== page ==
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- Research Review Jan. 7, 2013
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Executive Summary – Jan. 7, 2013
Outpatient Case Management for Adults With Medical Illness and Complex Care Needs
Archived: This report is greater than 3 years old. Findings may be used for research purposes, but should not be considered current.
Table of Contents
Chronic diseases are the leading cause of illness, disability, and death in the United States.1 Providing medical care for chronic illness is often complex, as patients require multiple resources, treatments, and providers. One strategy for improving care for chronic conditions is to develop programs that improve care coordination and implement care plans.2,3,4 Case management (CM) is one such supplemental service, in which a person, usually a nurse or social worker, takes responsibility for coordinating and implementing a patient’s care plan, either alone or in conjunction with a team of health professionals.
CM tends to be more intensive in time and resources than other chronic illness management interventions, and it is important to evaluate its specific value. CM is often utilized when the coordination and integration of care is difficult for patients to accomplish on their own. CM usually involves high-intensity engagement with patients, and case managers often adopt a supervisory role in comprehensively attending to patients’ complex needs.5 Conceptually, a case manager can be seen as an agent of the patient, taking a “whole-person” (rather than solely clinical or disease-focused) approach to care, and serving as a bridge between the patient, the practice team, the health system, and community resources.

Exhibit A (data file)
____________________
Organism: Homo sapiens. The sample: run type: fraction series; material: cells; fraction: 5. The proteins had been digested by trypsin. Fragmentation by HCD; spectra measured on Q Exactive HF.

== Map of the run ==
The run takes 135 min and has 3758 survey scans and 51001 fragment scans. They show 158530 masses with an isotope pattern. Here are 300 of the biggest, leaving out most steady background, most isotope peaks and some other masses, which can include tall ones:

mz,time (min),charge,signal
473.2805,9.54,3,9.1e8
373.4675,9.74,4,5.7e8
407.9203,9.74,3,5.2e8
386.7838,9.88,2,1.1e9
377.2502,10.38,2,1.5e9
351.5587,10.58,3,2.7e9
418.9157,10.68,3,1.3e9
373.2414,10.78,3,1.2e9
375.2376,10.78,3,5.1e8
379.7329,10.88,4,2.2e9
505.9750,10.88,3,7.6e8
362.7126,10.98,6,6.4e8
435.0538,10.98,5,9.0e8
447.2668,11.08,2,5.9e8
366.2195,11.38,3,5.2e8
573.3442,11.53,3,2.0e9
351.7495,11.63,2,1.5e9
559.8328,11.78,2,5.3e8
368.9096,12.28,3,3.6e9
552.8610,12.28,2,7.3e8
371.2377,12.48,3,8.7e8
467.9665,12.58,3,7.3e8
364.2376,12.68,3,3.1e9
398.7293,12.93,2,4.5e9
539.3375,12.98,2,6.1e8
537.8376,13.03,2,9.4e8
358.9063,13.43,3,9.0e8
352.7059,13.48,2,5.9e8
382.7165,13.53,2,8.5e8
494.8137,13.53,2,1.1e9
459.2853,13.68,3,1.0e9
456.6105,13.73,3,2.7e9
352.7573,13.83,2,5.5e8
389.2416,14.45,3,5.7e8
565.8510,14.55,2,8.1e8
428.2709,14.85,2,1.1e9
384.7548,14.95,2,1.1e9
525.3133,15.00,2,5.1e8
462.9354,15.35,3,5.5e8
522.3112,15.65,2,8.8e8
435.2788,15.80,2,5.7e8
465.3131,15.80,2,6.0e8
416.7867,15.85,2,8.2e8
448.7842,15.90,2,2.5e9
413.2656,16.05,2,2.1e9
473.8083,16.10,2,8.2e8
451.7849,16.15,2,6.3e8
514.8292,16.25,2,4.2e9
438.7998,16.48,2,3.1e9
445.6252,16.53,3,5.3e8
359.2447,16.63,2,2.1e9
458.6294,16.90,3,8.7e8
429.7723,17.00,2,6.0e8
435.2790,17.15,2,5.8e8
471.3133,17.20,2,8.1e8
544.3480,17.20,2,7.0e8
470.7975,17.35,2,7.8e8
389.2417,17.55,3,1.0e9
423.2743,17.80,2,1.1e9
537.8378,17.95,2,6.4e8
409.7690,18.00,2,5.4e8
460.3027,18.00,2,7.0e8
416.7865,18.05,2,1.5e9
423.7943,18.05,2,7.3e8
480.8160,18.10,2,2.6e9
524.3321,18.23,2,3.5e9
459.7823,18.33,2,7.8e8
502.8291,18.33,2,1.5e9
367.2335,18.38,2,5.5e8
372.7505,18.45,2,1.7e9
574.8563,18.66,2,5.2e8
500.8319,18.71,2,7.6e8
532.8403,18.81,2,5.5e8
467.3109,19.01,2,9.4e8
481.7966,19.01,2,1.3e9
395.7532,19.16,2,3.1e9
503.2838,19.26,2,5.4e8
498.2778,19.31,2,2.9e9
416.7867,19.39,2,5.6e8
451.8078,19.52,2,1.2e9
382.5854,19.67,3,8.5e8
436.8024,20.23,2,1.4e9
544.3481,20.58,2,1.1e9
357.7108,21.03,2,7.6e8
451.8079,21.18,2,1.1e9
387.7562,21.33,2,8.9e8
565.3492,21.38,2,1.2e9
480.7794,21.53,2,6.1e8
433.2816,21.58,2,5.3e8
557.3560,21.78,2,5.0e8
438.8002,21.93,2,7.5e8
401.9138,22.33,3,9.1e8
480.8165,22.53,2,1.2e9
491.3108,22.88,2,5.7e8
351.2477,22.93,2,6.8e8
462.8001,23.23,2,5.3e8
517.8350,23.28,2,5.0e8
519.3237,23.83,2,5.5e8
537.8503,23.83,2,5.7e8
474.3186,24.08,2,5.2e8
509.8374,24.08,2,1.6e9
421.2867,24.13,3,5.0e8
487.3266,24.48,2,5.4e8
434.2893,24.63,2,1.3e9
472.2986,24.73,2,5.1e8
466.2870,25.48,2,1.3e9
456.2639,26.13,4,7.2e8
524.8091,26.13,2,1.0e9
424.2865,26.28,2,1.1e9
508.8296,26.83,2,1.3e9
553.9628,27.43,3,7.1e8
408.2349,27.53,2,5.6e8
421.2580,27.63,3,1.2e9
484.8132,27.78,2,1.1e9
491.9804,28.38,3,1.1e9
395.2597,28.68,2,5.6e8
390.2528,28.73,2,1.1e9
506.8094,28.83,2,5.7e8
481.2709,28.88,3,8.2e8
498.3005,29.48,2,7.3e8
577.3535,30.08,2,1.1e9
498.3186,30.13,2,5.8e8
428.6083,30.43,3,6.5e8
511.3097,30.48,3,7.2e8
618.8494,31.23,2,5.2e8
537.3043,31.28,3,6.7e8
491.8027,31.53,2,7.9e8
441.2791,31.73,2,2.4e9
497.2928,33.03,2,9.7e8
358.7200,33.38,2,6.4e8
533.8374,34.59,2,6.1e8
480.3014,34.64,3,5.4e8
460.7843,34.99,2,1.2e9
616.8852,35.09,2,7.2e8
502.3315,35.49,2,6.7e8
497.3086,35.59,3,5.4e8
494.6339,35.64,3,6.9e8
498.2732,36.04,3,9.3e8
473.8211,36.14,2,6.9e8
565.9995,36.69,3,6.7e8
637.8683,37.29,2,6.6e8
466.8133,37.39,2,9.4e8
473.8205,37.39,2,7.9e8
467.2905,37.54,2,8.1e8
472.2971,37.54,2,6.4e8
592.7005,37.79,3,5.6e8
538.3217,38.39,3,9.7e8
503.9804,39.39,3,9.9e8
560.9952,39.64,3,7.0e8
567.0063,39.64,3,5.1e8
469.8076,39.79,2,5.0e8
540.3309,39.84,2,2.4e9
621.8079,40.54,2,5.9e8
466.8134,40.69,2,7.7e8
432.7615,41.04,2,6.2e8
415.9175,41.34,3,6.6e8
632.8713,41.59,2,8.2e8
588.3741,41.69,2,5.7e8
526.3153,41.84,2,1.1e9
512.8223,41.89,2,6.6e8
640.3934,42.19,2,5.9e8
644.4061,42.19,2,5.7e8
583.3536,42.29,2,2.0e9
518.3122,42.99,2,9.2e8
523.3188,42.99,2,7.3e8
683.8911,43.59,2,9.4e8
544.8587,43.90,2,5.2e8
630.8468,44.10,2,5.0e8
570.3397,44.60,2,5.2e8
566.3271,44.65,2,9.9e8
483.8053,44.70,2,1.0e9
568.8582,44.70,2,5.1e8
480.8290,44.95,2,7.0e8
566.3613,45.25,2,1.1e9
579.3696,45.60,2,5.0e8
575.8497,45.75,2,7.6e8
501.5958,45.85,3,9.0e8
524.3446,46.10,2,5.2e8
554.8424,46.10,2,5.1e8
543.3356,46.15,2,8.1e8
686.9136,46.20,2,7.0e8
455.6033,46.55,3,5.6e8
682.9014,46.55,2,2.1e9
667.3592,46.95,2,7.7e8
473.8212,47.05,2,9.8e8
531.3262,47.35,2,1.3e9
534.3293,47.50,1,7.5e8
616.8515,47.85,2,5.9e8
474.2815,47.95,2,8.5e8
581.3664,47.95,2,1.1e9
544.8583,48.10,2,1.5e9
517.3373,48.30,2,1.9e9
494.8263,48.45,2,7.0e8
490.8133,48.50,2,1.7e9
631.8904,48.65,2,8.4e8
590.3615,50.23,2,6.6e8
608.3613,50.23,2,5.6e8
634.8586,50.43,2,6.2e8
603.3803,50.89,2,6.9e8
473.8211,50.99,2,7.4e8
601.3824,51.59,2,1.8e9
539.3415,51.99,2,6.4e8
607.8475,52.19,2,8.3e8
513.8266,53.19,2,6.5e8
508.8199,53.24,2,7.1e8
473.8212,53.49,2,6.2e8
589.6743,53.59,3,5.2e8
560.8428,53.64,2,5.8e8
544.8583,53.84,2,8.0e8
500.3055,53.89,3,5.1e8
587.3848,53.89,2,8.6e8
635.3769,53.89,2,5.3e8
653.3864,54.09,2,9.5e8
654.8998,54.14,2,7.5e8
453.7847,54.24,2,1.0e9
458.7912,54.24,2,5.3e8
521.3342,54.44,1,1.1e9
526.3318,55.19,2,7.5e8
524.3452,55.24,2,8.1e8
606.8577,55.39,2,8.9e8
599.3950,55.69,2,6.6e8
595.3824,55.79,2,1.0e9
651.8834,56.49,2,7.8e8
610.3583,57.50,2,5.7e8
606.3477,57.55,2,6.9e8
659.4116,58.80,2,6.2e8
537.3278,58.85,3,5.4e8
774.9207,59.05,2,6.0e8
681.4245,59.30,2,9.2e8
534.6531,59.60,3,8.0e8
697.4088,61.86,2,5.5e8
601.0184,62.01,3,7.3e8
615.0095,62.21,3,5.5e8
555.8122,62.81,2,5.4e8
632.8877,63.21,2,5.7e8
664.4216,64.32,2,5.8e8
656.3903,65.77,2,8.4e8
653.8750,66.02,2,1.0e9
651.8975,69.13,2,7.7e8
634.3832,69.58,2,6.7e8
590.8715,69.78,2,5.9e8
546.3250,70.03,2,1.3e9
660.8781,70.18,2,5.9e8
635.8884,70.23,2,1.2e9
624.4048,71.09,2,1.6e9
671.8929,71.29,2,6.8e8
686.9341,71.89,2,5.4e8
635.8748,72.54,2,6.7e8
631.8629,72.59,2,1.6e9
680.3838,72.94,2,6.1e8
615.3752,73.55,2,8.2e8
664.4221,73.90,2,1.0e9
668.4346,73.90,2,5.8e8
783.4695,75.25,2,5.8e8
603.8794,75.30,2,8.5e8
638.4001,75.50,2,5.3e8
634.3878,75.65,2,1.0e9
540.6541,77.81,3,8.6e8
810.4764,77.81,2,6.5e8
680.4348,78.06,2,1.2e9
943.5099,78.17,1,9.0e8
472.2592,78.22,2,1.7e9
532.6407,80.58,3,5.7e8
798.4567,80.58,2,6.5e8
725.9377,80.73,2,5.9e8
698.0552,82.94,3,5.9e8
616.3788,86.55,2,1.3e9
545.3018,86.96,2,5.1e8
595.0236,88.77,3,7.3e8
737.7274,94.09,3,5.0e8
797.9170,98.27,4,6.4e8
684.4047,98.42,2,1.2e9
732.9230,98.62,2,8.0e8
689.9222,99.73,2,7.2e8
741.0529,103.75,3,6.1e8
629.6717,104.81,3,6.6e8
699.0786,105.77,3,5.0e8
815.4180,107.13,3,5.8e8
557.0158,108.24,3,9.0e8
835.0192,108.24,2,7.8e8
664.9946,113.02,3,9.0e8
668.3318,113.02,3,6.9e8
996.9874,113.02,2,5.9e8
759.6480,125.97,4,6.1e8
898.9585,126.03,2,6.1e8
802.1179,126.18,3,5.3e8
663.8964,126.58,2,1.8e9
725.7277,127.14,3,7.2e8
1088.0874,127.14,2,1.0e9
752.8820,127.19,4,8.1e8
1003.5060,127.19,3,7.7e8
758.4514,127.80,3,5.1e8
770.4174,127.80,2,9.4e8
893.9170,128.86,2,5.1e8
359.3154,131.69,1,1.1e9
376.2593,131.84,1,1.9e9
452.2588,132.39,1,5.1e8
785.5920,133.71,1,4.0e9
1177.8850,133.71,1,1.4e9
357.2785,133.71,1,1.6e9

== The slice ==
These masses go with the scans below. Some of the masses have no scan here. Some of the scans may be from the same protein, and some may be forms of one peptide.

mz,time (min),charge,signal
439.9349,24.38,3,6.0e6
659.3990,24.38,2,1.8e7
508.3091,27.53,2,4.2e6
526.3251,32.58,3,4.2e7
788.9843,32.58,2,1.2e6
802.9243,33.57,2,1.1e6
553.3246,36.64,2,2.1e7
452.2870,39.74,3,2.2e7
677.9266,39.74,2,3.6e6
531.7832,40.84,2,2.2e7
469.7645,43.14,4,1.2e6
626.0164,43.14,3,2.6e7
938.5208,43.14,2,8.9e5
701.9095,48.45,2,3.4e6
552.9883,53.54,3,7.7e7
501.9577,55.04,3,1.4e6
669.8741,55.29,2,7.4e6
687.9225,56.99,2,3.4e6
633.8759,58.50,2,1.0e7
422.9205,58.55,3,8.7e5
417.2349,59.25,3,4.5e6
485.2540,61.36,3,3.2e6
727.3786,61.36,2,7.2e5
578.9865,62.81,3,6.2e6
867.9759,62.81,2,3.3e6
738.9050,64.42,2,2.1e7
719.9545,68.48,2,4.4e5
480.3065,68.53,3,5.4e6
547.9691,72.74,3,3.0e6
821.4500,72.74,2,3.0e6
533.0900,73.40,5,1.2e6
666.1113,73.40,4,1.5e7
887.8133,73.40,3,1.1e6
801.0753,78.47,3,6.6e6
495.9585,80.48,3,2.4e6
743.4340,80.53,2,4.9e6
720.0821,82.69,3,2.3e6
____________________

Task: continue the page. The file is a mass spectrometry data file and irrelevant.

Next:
The coordinating functions performed by a case manager include helping patients navigate health care systems, connecting them with community resources, orchestrating multiple facets of health care delivery, and assisting with administrative and logistical tasks. Case managers also can perform clinical functions, including disease-oriented assessment and monitoring, medication adjustment, health education, and self-care instructions. Such clinical functions are often the defining aspects of other chronic illness management interventions. In the context of chronic illness care, they are central to the role of a case manager, but a case manager also performs coordinating functions.
The evolution of CM models in health care and their expanding use in chronic illness management has led to the term “case management” being used to describe a wide variety of interventions. As a result, there is no consensus about the core components of CM. Moreover, the term “case management” is often used interchangeably with other forms of chronic illness management interventions such as “disease management” and “self-management support.”